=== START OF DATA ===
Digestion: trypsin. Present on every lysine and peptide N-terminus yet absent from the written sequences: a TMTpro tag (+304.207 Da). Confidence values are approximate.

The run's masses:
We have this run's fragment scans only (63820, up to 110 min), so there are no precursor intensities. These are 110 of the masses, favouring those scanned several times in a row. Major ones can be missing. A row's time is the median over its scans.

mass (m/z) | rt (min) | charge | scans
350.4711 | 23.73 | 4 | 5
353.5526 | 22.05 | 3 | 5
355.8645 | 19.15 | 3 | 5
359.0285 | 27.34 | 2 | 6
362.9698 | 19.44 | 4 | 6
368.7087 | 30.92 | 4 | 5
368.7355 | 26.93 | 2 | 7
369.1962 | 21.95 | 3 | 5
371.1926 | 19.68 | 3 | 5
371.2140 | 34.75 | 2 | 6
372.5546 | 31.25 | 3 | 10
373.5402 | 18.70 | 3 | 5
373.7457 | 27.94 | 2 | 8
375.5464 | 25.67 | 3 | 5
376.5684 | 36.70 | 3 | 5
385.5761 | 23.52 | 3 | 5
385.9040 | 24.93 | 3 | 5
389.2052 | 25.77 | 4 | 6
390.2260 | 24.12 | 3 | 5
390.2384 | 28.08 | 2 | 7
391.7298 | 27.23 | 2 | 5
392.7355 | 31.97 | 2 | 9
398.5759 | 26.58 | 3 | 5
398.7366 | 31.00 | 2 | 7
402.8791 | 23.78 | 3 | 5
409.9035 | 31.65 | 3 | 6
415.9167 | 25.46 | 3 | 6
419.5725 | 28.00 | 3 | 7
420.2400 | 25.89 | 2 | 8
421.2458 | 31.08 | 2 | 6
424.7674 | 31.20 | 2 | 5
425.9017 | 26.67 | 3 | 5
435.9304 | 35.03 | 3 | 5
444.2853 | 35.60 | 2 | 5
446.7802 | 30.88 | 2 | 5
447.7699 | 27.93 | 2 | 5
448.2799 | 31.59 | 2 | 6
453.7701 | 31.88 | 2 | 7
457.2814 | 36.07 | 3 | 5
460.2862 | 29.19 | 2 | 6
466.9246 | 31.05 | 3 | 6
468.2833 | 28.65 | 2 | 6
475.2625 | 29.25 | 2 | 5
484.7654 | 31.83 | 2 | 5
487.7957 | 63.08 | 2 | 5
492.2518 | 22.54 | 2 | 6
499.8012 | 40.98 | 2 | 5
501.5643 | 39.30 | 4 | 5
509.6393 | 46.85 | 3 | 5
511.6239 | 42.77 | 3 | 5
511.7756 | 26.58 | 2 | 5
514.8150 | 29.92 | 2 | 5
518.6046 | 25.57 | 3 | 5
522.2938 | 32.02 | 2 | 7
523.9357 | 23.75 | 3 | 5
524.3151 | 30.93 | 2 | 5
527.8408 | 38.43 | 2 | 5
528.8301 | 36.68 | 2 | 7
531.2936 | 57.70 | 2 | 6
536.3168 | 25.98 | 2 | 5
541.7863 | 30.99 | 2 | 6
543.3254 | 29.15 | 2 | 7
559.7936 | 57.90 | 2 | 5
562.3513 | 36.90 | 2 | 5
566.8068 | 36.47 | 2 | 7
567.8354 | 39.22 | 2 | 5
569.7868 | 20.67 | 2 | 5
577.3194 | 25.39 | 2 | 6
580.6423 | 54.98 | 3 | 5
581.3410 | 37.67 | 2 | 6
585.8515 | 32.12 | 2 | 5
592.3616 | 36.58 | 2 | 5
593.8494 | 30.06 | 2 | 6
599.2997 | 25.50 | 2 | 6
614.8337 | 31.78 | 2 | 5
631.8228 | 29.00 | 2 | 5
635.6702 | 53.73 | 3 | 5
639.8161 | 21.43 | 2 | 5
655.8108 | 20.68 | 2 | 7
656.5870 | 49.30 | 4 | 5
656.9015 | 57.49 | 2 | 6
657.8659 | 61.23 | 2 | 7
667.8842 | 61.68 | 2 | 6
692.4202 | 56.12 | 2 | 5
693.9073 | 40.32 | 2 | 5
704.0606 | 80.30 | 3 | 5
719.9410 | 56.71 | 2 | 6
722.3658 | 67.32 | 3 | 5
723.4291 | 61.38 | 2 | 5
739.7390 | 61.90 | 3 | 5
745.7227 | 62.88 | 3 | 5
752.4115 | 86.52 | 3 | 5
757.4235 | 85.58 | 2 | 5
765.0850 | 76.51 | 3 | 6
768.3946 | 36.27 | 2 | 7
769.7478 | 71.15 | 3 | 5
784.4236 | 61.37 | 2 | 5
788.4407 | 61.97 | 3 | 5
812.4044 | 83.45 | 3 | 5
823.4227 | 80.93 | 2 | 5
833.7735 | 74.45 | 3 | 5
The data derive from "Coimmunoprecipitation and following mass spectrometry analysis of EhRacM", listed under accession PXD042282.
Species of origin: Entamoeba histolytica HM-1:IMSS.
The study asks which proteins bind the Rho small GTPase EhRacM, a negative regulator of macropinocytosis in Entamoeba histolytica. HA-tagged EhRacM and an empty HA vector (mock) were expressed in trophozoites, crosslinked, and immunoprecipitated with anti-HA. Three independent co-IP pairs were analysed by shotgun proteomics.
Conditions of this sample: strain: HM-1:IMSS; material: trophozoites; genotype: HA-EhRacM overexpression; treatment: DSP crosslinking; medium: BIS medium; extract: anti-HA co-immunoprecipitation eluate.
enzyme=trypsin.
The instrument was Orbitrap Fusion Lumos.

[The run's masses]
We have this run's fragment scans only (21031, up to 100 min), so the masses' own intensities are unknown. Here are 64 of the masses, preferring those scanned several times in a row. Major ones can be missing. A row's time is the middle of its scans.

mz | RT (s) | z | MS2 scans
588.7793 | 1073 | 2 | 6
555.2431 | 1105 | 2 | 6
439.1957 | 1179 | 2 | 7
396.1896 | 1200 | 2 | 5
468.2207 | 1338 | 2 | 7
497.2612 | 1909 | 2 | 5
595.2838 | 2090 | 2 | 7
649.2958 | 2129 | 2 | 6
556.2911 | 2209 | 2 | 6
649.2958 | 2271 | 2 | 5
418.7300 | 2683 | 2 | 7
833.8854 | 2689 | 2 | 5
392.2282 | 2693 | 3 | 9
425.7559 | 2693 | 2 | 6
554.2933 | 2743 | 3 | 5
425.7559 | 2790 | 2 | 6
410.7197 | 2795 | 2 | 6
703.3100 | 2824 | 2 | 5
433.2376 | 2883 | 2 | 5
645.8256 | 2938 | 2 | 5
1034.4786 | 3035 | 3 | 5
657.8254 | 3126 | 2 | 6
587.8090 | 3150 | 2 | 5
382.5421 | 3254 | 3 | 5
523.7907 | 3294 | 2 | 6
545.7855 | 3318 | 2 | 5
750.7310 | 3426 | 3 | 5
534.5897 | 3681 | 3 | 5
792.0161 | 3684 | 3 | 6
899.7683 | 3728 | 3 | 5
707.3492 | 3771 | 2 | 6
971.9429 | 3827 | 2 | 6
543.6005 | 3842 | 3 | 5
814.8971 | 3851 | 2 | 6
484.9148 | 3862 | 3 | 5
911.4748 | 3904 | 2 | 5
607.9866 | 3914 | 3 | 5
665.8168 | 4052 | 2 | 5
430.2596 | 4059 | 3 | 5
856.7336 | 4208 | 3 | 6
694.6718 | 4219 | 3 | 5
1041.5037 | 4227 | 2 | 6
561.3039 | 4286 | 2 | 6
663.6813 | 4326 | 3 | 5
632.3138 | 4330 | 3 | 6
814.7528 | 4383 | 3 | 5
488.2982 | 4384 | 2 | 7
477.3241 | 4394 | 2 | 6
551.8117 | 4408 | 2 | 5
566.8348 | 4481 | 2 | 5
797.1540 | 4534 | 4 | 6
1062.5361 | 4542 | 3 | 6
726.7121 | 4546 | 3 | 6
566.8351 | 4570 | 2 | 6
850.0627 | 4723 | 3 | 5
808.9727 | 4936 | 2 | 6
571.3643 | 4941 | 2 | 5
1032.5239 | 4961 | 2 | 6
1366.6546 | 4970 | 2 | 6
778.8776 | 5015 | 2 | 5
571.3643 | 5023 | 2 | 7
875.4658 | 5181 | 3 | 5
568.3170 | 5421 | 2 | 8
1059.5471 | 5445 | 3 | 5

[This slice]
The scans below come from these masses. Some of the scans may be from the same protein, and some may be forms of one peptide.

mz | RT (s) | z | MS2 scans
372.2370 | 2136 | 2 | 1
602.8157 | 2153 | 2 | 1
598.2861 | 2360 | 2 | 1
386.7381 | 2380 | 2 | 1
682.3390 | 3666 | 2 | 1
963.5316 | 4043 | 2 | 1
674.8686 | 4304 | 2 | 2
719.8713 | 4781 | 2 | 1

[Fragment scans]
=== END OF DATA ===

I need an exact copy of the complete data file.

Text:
Digestion: trypsin. Present on every lysine and peptide N-terminus yet absent from the written sequences: a TMTpro tag (+304.207 Da). Confidence values are approximate.

The run's masses:
We have this run's fragment scans only (63820, up to 110 min), so there are no precursor intensities. These are 110 of the masses, favouring those scanned several times in a row. Major ones can be missing. A row's time is the median over its scans.

mass (m/z) | rt (min) | charge | scans
350.4711 | 23.73 | 4 | 5
353.5526 | 22.05 | 3 | 5
355.8645 | 19.15 | 3 | 5
359.0285 | 27.34 | 2 | 6
362.9698 | 19.44 | 4 | 6
368.7087 | 30.92 | 4 | 5
368.7355 | 26.93 | 2 | 7
369.1962 | 21.95 | 3 | 5
371.1926 | 19.68 | 3 | 5
371.2140 | 34.75 | 2 | 6
372.5546 | 31.25 | 3 | 10
373.5402 | 18.70 | 3 | 5
373.7457 | 27.94 | 2 | 8
375.5464 | 25.67 | 3 | 5
376.5684 | 36.70 | 3 | 5
385.5761 | 23.52 | 3 | 5
385.9040 | 24.93 | 3 | 5
389.2052 | 25.77 | 4 | 6
390.2260 | 24.12 | 3 | 5
390.2384 | 28.08 | 2 | 7
391.7298 | 27.23 | 2 | 5
392.7355 | 31.97 | 2 | 9
398.5759 | 26.58 | 3 | 5
398.7366 | 31.00 | 2 | 7
402.8791 | 23.78 | 3 | 5
409.9035 | 31.65 | 3 | 6
415.9167 | 25.46 | 3 | 6
419.5725 | 28.00 | 3 | 7
420.2400 | 25.89 | 2 | 8
421.2458 | 31.08 | 2 | 6
424.7674 | 31.20 | 2 | 5
425.9017 | 26.67 | 3 | 5
435.9304 | 35.03 | 3 | 5
444.2853 | 35.60 | 2 | 5
446.7802 | 30.88 | 2 | 5
447.7699 | 27.93 | 2 | 5
448.2799 | 31.59 | 2 | 6
453.7701 | 31.88 | 2 | 7
457.2814 | 36.07 | 3 | 5
460.2862 | 29.19 | 2 | 6
466.9246 | 31.05 | 3 | 6
468.2833 | 28.65 | 2 | 6
475.2625 | 29.25 | 2 | 5
484.7654 | 31.83 | 2 | 5
487.7957 | 63.08 | 2 | 5
492.2518 | 22.54 | 2 | 6
499.8012 | 40.98 | 2 | 5
501.5643 | 39.30 | 4 | 5
509.6393 | 46.85 | 3 | 5
511.6239 | 42.77 | 3 | 5
511.7756 | 26.58 | 2 | 5
514.8150 | 29.92 | 2 | 5
518.6046 | 25.57 | 3 | 5
522.2938 | 32.02 | 2 | 7
523.9357 | 23.75 | 3 | 5
524.3151 | 30.93 | 2 | 5
527.8408 | 38.43 | 2 | 5
528.8301 | 36.68 | 2 | 7
531.2936 | 57.70 | 2 | 6
536.3168 | 25.98 | 2 | 5
541.7863 | 30.99 | 2 | 6
543.3254 | 29.15 | 2 | 7
559.7936 | 57.90 | 2 | 5
562.3513 | 36.90 | 2 | 5
566.8068 | 36.47 | 2 | 7
567.8354 | 39.22 | 2 | 5
569.7868 | 20.67 | 2 | 5
577.3194 | 25.39 | 2 | 6
580.6423 | 54.98 | 3 | 5
581.3410 | 37.67 | 2 | 6
585.8515 | 32.12 | 2 | 5
592.3616 | 36.58 | 2 | 5
593.8494 | 30.06 | 2 | 6
599.2997 | 25.50 | 2 | 6
614.8337 | 31.78 | 2 | 5
631.8228 | 29.00 | 2 | 5
635.6702 | 53.73 | 3 | 5
639.8161 | 21.43 | 2 | 5
655.8108 | 20.68 | 2 | 7
656.5870 | 49.30 | 4 | 5
656.9015 | 57.49 | 2 | 6
657.8659 | 61.23 | 2 | 7
667.8842 | 61.68 | 2 | 6
692.4202 | 56.12 | 2 | 5
693.9073 | 40.32 | 2 | 5
704.0606 | 80.30 | 3 | 5
719.9410 | 56.71 | 2 | 6
722.3658 | 67.32 | 3 | 5
723.4291 | 61.38 | 2 | 5
739.7390 | 61.90 | 3 | 5
745.7227 | 62.88 | 3 | 5
752.4115 | 86.52 | 3 | 5
757.4235 | 85.58 | 2 | 5
765.0850 | 76.51 | 3 | 6
768.3946 | 36.27 | 2 | 7
769.7478 | 71.15 | 3 | 5
784.4236 | 61.37 | 2 | 5
788.4407 | 61.97 | 3 | 5
812.4044 | 83.45 | 3 | 5
823.4227 | 80.93 | 2 | 5
833.7735 | 74.45 | 3 | 5
The data derive from "Coimmunoprecipitation and following mass spectrometry analysis of EhRacM", listed under accession PXD042282.
Species of origin: Entamoeba histolytica HM-1:IMSS.
The study asks which proteins bind the Rho small GTPase EhRacM, a negative regulator of macropinocytosis in Entamoeba histolytica. HA-tagged EhRacM and an empty HA vector (mock) were expressed in trophozoites, crosslinked, and immunoprecipitated with anti-HA. Three independent co-IP pairs were analysed by shotgun proteomics.
Conditions of this sample: strain: HM-1:IMSS; material: trophozoites; genotype: HA-EhRacM overexpression; treatment: DSP crosslinking; medium: BIS medium; extract: anti-HA co-immunoprecipitation eluate.
enzyme=trypsin.
The instrument was Orbitrap Fusion Lumos.

[The run's masses]
We have this run's fragment scans only (21031, up to 100 min), so the masses' own intensities are unknown. Here are 64 of the masses, preferring those scanned several times in a row. Major ones can be missing. A row's time is the middle of its scans.

mz | RT (s) | z | MS2 scans
588.7793 | 1073 | 2 | 6
555.2431 | 1105 | 2 | 6
439.1957 | 1179 | 2 | 7
396.1896 | 1200 | 2 | 5
468.2207 | 1338 | 2 | 7
497.2612 | 1909 | 2 | 5
595.2838 | 2090 | 2 | 7
649.2958 | 2129 | 2 | 6
556.2911 | 2209 | 2 | 6
649.2958 | 2271 | 2 | 5
418.7300 | 2683 | 2 | 7
833.8854 | 2689 | 2 | 5
392.2282 | 2693 | 3 | 9
425.7559 | 2693 | 2 | 6
554.2933 | 2743 | 3 | 5
425.7559 | 2790 | 2 | 6
410.7197 | 2795 | 2 | 6
703.3100 | 2824 | 2 | 5
433.2376 | 2883 | 2 | 5
645.8256 | 2938 | 2 | 5
1034.4786 | 3035 | 3 | 5
657.8254 | 3126 | 2 | 6
587.8090 | 3150 | 2 | 5
382.5421 | 3254 | 3 | 5
523.7907 | 3294 | 2 | 6
545.7855 | 3318 | 2 | 5
750.7310 | 3426 | 3 | 5
534.5897 | 3681 | 3 | 5
792.0161 | 3684 | 3 | 6
899.7683 | 3728 | 3 | 5
707.3492 | 3771 | 2 | 6
971.9429 | 3827 | 2 | 6
543.6005 | 3842 | 3 | 5
814.8971 | 3851 | 2 | 6
484.9148 | 3862 | 3 | 5
911.4748 | 3904 | 2 | 5
607.9866 | 3914 | 3 | 5
665.8168 | 4052 | 2 | 5
430.2596 | 4059 | 3 | 5
856.7336 | 4208 | 3 | 6
694.6718 | 4219 | 3 | 5
1041.5037 | 4227 | 2 | 6
561.3039 | 4286 | 2 | 6
663.6813 | 4326 | 3 | 5
632.3138 | 4330 | 3 | 6
814.7528 | 4383 | 3 | 5
488.2982 | 4384 | 2 | 7
477.3241 | 4394 | 2 | 6
551.8117 | 4408 | 2 | 5
566.8348 | 4481 | 2 | 5
797.1540 | 4534 | 4 | 6
1062.5361 | 4542 | 3 | 6
726.7121 | 4546 | 3 | 6
566.8351 | 4570 | 2 | 6
850.0627 | 4723 | 3 | 5
808.9727 | 4936 | 2 | 6
571.3643 | 4941 | 2 | 5
1032.5239 | 4961 | 2 | 6
1366.6546 | 4970 | 2 | 6
778.8776 | 5015 | 2 | 5
571.3643 | 5023 | 2 | 7
875.4658 | 5181 | 3 | 5
568.3170 | 5421 | 2 | 8
1059.5471 | 5445 | 3 | 5

[This slice]
The scans below come from these masses. Some of the scans may be from the same protein, and some may be forms of one peptide.

mz | RT (s) | z | MS2 scans
372.2370 | 2136 | 2 | 1
602.8157 | 2153 | 2 | 1
598.2861 | 2360 | 2 | 1
386.7381 | 2380 | 2 | 1
682.3390 | 3666 | 2 | 1
963.5316 | 4043 | 2 | 1
674.8686 | 4304 | 2 | 2
719.8713 | 4781 | 2 | 1

[Fragment scans]